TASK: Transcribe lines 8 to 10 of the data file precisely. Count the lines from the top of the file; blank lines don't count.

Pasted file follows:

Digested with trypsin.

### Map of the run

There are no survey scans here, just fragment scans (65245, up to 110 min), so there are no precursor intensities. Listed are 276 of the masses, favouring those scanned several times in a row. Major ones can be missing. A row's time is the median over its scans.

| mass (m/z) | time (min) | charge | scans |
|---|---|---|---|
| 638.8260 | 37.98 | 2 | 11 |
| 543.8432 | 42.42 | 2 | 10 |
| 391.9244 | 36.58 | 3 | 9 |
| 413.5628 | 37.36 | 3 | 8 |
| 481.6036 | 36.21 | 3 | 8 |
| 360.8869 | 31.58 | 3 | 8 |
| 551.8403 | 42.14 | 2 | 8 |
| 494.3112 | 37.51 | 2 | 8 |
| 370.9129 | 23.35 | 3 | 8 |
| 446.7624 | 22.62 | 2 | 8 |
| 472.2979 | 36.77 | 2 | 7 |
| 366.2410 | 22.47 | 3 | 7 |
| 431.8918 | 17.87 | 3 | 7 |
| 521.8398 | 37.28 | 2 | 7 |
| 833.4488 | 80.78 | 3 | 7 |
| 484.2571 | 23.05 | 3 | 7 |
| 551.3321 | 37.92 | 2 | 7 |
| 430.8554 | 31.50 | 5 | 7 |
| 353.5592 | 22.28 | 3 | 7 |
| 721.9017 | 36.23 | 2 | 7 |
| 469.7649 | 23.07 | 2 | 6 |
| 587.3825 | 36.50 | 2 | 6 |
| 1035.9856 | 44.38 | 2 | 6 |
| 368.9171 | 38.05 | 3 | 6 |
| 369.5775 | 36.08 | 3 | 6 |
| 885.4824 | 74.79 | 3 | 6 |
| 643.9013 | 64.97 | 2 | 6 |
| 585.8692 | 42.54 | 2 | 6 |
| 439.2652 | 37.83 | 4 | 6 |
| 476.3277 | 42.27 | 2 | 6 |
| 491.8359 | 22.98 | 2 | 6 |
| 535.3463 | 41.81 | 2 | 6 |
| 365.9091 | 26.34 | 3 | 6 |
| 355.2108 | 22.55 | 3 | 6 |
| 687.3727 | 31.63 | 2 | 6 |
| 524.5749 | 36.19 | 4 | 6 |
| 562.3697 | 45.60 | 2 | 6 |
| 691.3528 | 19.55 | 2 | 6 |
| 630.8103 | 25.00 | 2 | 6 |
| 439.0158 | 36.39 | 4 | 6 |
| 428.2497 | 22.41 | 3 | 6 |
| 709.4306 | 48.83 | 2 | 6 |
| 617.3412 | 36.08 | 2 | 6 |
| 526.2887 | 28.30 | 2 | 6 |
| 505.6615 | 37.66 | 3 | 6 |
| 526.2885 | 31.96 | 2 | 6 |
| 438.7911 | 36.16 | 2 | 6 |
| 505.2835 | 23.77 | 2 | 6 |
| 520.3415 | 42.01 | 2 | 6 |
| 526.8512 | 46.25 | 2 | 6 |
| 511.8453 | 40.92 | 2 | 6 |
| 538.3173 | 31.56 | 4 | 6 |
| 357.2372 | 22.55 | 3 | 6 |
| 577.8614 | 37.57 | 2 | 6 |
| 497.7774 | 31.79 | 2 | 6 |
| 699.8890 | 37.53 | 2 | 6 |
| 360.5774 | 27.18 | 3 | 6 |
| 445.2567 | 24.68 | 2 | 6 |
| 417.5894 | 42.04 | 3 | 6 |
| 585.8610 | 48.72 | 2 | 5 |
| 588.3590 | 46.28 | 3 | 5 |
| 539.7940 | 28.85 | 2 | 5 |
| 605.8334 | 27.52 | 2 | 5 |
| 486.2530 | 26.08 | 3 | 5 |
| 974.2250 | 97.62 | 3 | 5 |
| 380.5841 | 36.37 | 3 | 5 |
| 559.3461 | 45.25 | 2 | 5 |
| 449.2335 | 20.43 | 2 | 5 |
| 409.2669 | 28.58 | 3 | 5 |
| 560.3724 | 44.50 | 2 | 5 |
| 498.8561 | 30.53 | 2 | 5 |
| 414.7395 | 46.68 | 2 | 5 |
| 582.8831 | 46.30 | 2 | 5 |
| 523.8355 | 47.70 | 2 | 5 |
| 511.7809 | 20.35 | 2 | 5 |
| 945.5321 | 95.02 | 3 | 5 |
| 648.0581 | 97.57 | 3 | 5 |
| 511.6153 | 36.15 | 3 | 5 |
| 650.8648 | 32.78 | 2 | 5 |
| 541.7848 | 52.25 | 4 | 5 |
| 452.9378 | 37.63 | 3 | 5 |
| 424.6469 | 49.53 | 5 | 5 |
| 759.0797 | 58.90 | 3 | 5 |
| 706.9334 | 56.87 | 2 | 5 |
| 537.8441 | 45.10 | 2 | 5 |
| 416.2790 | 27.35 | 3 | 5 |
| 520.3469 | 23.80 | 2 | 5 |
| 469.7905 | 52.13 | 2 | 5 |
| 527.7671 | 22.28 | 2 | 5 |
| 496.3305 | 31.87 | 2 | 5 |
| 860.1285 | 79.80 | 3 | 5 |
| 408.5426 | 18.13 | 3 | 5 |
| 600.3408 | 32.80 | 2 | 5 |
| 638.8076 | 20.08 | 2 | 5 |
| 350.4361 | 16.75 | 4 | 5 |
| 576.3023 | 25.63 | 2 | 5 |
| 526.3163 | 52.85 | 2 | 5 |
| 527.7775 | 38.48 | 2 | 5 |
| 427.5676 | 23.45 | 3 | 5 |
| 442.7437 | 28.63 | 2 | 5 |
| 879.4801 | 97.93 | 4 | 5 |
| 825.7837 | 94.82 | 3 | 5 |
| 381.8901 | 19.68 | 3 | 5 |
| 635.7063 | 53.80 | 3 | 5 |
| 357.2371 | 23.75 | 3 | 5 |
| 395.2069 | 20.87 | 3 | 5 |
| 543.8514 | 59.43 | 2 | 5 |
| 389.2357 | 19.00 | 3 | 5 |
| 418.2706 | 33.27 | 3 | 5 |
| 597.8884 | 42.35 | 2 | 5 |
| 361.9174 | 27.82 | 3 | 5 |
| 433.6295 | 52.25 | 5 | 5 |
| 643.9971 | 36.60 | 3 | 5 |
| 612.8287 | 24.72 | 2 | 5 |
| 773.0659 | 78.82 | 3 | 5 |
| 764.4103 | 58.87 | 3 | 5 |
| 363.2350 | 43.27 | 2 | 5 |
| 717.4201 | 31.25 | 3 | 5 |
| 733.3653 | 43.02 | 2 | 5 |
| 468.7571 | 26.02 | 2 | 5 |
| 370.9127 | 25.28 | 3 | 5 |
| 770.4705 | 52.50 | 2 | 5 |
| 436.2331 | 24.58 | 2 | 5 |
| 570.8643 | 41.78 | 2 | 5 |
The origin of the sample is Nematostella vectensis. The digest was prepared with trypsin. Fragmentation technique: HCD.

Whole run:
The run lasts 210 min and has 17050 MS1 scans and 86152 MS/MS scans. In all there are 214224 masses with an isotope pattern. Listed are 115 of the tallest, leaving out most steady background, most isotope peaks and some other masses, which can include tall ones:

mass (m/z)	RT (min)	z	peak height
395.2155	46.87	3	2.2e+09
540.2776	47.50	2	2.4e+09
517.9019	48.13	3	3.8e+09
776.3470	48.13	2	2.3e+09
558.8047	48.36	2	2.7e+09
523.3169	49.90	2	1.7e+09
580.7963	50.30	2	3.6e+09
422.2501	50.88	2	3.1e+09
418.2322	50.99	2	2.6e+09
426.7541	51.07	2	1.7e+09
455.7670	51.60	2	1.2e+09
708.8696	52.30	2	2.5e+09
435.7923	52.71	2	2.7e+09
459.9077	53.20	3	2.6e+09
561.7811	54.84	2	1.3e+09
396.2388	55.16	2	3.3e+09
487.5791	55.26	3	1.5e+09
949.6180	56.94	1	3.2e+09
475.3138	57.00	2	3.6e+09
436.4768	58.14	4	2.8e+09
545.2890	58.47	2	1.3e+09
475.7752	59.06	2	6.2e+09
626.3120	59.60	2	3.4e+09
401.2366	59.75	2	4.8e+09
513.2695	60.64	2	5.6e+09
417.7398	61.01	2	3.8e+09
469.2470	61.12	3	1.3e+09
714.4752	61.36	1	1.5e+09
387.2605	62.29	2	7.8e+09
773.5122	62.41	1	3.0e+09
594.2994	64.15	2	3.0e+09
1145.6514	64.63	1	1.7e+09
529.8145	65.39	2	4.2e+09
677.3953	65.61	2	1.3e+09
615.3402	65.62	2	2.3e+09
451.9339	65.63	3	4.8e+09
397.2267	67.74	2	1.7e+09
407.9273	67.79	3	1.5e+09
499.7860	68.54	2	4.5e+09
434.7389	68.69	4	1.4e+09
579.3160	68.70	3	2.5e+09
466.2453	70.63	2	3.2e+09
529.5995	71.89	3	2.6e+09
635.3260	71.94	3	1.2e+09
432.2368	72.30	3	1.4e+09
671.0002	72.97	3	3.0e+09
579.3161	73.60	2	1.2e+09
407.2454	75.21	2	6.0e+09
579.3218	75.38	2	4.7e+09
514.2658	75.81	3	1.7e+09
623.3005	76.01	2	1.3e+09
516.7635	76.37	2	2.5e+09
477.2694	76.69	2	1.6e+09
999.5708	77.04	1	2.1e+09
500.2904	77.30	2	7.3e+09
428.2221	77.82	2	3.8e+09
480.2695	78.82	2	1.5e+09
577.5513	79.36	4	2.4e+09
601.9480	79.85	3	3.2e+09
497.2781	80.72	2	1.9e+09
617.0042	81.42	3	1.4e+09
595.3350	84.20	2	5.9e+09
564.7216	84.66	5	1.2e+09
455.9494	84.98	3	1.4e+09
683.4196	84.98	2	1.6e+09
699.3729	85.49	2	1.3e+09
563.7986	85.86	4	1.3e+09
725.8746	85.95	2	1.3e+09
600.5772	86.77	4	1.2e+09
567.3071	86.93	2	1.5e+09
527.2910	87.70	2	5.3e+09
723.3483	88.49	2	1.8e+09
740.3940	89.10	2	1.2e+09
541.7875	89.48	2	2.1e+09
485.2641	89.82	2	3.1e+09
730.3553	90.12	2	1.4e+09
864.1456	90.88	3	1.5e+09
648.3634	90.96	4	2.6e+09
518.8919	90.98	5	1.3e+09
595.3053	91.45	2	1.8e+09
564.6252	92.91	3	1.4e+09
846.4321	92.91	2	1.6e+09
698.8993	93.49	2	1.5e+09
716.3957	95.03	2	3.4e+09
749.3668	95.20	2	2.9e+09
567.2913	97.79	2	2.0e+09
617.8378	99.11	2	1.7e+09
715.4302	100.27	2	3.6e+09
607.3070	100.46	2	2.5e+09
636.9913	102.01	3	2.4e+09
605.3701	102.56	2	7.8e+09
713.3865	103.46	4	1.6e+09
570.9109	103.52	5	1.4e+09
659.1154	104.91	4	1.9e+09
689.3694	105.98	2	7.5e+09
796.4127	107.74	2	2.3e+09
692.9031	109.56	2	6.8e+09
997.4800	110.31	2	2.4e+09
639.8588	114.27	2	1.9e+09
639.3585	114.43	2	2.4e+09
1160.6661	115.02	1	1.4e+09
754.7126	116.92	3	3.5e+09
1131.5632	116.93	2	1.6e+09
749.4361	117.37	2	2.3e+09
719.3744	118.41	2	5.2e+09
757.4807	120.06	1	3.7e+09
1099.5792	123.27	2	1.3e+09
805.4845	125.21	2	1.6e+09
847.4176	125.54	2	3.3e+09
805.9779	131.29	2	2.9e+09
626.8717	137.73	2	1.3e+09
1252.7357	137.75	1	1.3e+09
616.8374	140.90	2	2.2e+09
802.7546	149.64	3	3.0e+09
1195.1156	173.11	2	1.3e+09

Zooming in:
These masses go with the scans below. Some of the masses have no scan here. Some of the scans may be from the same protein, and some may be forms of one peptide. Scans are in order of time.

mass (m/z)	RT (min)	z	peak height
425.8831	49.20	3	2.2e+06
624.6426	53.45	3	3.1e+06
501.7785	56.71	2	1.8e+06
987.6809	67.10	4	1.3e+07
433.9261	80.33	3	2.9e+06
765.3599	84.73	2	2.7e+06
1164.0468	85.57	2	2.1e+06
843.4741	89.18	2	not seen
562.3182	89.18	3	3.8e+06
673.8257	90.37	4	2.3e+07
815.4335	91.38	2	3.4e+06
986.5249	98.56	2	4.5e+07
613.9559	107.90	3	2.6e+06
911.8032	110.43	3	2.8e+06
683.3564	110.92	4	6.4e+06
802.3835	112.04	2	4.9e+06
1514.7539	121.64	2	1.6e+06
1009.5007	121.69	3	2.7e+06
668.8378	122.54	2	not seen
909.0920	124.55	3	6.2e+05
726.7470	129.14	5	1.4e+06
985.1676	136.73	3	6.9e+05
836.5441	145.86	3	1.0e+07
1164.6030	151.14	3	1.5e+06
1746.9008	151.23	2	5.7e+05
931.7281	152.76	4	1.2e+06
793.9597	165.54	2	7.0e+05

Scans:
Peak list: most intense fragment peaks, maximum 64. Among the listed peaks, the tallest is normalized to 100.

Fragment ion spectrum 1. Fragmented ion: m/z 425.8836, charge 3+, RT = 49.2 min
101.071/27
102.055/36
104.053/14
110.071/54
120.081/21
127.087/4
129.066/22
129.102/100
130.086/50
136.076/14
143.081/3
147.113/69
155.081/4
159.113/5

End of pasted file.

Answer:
| 391.9244 | 36.58 | 3 | 9 |
| 413.5628 | 37.36 | 3 | 8 |
| 481.6036 | 36.21 | 3 | 8 |